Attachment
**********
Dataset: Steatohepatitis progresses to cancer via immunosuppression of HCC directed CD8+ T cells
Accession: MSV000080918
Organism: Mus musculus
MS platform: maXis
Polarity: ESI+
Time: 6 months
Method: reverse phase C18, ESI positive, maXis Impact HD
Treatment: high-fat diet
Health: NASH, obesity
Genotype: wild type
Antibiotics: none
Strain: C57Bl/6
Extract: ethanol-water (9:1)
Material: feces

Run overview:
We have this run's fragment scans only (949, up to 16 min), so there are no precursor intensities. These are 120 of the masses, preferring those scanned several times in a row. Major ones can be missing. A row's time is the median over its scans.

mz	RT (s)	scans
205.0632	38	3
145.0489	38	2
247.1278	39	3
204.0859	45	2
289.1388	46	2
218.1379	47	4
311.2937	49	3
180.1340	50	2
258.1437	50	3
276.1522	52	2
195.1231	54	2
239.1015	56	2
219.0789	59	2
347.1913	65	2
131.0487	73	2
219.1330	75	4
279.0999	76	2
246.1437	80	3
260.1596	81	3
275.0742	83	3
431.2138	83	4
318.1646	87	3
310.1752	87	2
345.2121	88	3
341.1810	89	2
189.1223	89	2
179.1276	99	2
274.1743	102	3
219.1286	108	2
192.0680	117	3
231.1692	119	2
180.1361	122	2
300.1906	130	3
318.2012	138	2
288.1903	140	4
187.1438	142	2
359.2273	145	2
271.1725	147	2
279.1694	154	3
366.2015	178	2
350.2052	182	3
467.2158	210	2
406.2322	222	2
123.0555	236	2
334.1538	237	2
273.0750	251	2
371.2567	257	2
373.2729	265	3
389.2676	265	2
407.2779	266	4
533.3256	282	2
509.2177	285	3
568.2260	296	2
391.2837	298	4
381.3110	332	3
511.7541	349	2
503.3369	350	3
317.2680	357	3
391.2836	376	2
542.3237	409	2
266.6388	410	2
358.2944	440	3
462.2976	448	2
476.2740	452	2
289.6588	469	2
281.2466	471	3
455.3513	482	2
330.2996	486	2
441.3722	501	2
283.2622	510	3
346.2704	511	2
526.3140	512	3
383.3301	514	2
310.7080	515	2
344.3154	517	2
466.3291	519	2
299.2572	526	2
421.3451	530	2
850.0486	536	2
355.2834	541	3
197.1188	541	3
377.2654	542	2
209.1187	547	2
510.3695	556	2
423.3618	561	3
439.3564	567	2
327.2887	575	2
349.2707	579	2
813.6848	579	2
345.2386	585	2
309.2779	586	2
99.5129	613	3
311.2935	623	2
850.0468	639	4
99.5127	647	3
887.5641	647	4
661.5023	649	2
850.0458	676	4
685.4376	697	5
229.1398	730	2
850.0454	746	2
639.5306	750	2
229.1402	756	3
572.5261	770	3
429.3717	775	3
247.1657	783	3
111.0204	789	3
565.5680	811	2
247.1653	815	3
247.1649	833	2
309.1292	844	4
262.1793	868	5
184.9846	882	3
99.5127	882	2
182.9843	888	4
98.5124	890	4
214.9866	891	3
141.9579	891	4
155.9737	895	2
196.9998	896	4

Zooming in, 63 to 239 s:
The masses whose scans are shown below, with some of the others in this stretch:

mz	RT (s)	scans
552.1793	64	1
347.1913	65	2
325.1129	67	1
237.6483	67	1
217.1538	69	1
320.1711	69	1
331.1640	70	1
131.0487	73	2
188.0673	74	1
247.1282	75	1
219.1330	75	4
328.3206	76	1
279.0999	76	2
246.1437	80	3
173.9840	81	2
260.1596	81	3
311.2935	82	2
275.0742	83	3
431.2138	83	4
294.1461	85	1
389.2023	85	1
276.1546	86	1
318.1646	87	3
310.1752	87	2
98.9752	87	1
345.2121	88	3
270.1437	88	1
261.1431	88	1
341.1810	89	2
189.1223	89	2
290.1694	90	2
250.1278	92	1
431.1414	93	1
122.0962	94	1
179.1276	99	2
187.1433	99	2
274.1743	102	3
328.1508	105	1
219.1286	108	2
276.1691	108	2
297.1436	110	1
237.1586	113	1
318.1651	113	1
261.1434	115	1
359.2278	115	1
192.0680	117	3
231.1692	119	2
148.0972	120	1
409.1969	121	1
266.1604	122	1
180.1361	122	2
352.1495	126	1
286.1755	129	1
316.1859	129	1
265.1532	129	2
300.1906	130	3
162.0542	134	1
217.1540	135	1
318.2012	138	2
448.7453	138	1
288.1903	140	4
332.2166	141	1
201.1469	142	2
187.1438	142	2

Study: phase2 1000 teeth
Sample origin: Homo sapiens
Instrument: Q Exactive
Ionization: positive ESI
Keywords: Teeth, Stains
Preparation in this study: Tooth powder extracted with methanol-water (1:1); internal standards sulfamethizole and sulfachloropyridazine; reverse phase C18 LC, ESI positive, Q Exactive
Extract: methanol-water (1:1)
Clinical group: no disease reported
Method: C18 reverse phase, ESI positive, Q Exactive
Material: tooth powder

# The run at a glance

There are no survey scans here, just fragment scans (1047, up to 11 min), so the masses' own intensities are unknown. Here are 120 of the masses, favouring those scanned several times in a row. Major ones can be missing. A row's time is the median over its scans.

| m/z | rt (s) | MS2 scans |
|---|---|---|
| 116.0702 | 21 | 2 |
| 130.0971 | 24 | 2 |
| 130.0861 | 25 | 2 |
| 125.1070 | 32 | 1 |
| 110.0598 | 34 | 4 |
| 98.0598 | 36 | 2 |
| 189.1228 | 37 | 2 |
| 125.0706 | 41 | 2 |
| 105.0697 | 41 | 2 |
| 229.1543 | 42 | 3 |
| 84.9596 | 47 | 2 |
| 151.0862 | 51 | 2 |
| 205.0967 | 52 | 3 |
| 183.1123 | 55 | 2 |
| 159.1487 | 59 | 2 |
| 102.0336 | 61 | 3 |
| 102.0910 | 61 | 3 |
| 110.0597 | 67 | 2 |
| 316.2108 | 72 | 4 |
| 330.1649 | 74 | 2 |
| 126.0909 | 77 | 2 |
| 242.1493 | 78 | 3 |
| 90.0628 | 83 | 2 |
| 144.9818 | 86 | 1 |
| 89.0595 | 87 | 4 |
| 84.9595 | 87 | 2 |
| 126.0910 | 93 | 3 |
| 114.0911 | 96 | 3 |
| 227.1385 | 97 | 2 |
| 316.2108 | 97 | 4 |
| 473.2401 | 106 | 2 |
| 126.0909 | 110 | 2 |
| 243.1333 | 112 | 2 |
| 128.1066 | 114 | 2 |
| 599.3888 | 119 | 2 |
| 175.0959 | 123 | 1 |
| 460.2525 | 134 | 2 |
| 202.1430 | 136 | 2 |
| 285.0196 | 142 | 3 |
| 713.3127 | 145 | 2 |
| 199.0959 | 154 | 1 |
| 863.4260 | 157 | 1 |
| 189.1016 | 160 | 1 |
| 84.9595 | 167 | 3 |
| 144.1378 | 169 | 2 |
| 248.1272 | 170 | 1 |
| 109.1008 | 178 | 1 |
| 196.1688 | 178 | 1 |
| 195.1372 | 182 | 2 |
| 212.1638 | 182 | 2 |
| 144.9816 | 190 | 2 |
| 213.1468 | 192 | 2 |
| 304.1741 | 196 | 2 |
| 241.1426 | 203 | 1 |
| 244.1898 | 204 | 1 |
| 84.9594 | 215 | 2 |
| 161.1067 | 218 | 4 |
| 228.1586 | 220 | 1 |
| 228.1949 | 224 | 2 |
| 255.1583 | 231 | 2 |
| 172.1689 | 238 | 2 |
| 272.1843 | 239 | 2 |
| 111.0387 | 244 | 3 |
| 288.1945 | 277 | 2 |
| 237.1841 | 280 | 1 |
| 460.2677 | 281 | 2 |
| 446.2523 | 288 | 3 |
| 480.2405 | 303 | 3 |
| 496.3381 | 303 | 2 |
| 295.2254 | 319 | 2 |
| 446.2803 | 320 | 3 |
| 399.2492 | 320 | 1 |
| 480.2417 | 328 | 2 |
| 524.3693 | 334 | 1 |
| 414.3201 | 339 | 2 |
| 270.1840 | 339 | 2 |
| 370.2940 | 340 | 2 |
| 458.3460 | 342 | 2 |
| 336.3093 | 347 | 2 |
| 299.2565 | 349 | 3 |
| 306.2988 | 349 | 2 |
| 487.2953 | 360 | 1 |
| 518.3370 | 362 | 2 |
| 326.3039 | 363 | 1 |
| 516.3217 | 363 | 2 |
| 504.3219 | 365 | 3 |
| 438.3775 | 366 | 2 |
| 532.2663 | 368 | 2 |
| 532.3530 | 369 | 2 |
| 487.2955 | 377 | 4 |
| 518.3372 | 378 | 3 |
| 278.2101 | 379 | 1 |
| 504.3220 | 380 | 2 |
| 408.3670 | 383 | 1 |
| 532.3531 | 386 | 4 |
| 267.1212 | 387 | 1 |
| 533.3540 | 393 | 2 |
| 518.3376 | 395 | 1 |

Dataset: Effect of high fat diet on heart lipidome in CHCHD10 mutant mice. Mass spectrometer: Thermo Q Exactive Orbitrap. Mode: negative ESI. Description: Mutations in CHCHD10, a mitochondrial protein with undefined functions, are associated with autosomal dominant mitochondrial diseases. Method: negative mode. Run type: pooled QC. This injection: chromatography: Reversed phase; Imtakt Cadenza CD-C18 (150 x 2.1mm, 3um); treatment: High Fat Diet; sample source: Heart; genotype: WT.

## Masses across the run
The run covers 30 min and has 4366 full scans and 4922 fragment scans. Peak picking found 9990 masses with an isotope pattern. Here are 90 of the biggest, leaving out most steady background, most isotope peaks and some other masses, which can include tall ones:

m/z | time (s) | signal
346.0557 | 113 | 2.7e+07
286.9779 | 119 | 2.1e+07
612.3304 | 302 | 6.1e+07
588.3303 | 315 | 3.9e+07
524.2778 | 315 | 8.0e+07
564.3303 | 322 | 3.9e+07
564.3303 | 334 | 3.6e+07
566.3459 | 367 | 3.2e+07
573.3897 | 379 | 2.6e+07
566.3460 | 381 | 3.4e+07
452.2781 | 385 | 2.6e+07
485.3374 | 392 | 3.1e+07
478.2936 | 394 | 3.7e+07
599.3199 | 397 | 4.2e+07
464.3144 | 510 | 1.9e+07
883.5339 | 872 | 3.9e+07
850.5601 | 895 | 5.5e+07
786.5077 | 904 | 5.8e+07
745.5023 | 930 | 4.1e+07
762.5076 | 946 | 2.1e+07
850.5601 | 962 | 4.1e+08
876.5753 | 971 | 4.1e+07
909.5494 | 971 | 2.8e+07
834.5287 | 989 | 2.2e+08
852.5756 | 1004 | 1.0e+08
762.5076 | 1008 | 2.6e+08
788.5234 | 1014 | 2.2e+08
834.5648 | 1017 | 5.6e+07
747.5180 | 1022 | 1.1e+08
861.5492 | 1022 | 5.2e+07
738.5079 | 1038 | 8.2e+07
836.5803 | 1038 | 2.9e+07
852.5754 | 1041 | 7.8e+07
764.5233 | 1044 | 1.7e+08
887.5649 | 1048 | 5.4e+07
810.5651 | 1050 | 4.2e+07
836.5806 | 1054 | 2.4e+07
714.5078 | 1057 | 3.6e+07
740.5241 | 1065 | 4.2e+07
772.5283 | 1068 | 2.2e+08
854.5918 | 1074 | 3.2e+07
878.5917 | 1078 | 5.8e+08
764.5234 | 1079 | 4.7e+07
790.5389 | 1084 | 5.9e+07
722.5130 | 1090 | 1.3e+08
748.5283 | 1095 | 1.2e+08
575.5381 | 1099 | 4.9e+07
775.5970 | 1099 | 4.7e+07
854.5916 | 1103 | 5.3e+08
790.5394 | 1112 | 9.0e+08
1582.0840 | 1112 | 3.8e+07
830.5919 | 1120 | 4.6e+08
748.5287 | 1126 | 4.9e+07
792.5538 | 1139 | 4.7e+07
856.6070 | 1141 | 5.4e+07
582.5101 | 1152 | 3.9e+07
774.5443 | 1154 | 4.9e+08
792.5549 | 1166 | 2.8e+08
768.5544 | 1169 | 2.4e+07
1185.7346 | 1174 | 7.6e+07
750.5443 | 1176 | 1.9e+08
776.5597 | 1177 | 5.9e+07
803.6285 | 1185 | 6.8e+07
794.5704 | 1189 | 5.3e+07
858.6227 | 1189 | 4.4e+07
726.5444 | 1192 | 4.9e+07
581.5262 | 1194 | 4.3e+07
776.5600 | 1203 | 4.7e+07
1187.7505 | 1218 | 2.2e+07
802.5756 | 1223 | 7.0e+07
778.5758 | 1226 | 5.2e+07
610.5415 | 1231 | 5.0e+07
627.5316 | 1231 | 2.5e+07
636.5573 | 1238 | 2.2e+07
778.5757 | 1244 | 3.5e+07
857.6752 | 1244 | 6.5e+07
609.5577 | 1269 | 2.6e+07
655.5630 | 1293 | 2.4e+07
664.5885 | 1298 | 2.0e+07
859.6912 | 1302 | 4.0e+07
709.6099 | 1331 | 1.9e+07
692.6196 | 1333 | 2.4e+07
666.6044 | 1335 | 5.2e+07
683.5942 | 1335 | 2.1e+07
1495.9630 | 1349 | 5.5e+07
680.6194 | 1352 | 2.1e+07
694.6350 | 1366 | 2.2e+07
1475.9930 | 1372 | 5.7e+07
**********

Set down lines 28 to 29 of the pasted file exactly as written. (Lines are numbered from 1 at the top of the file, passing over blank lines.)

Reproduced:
195.1231	54	2
239.1015	56	2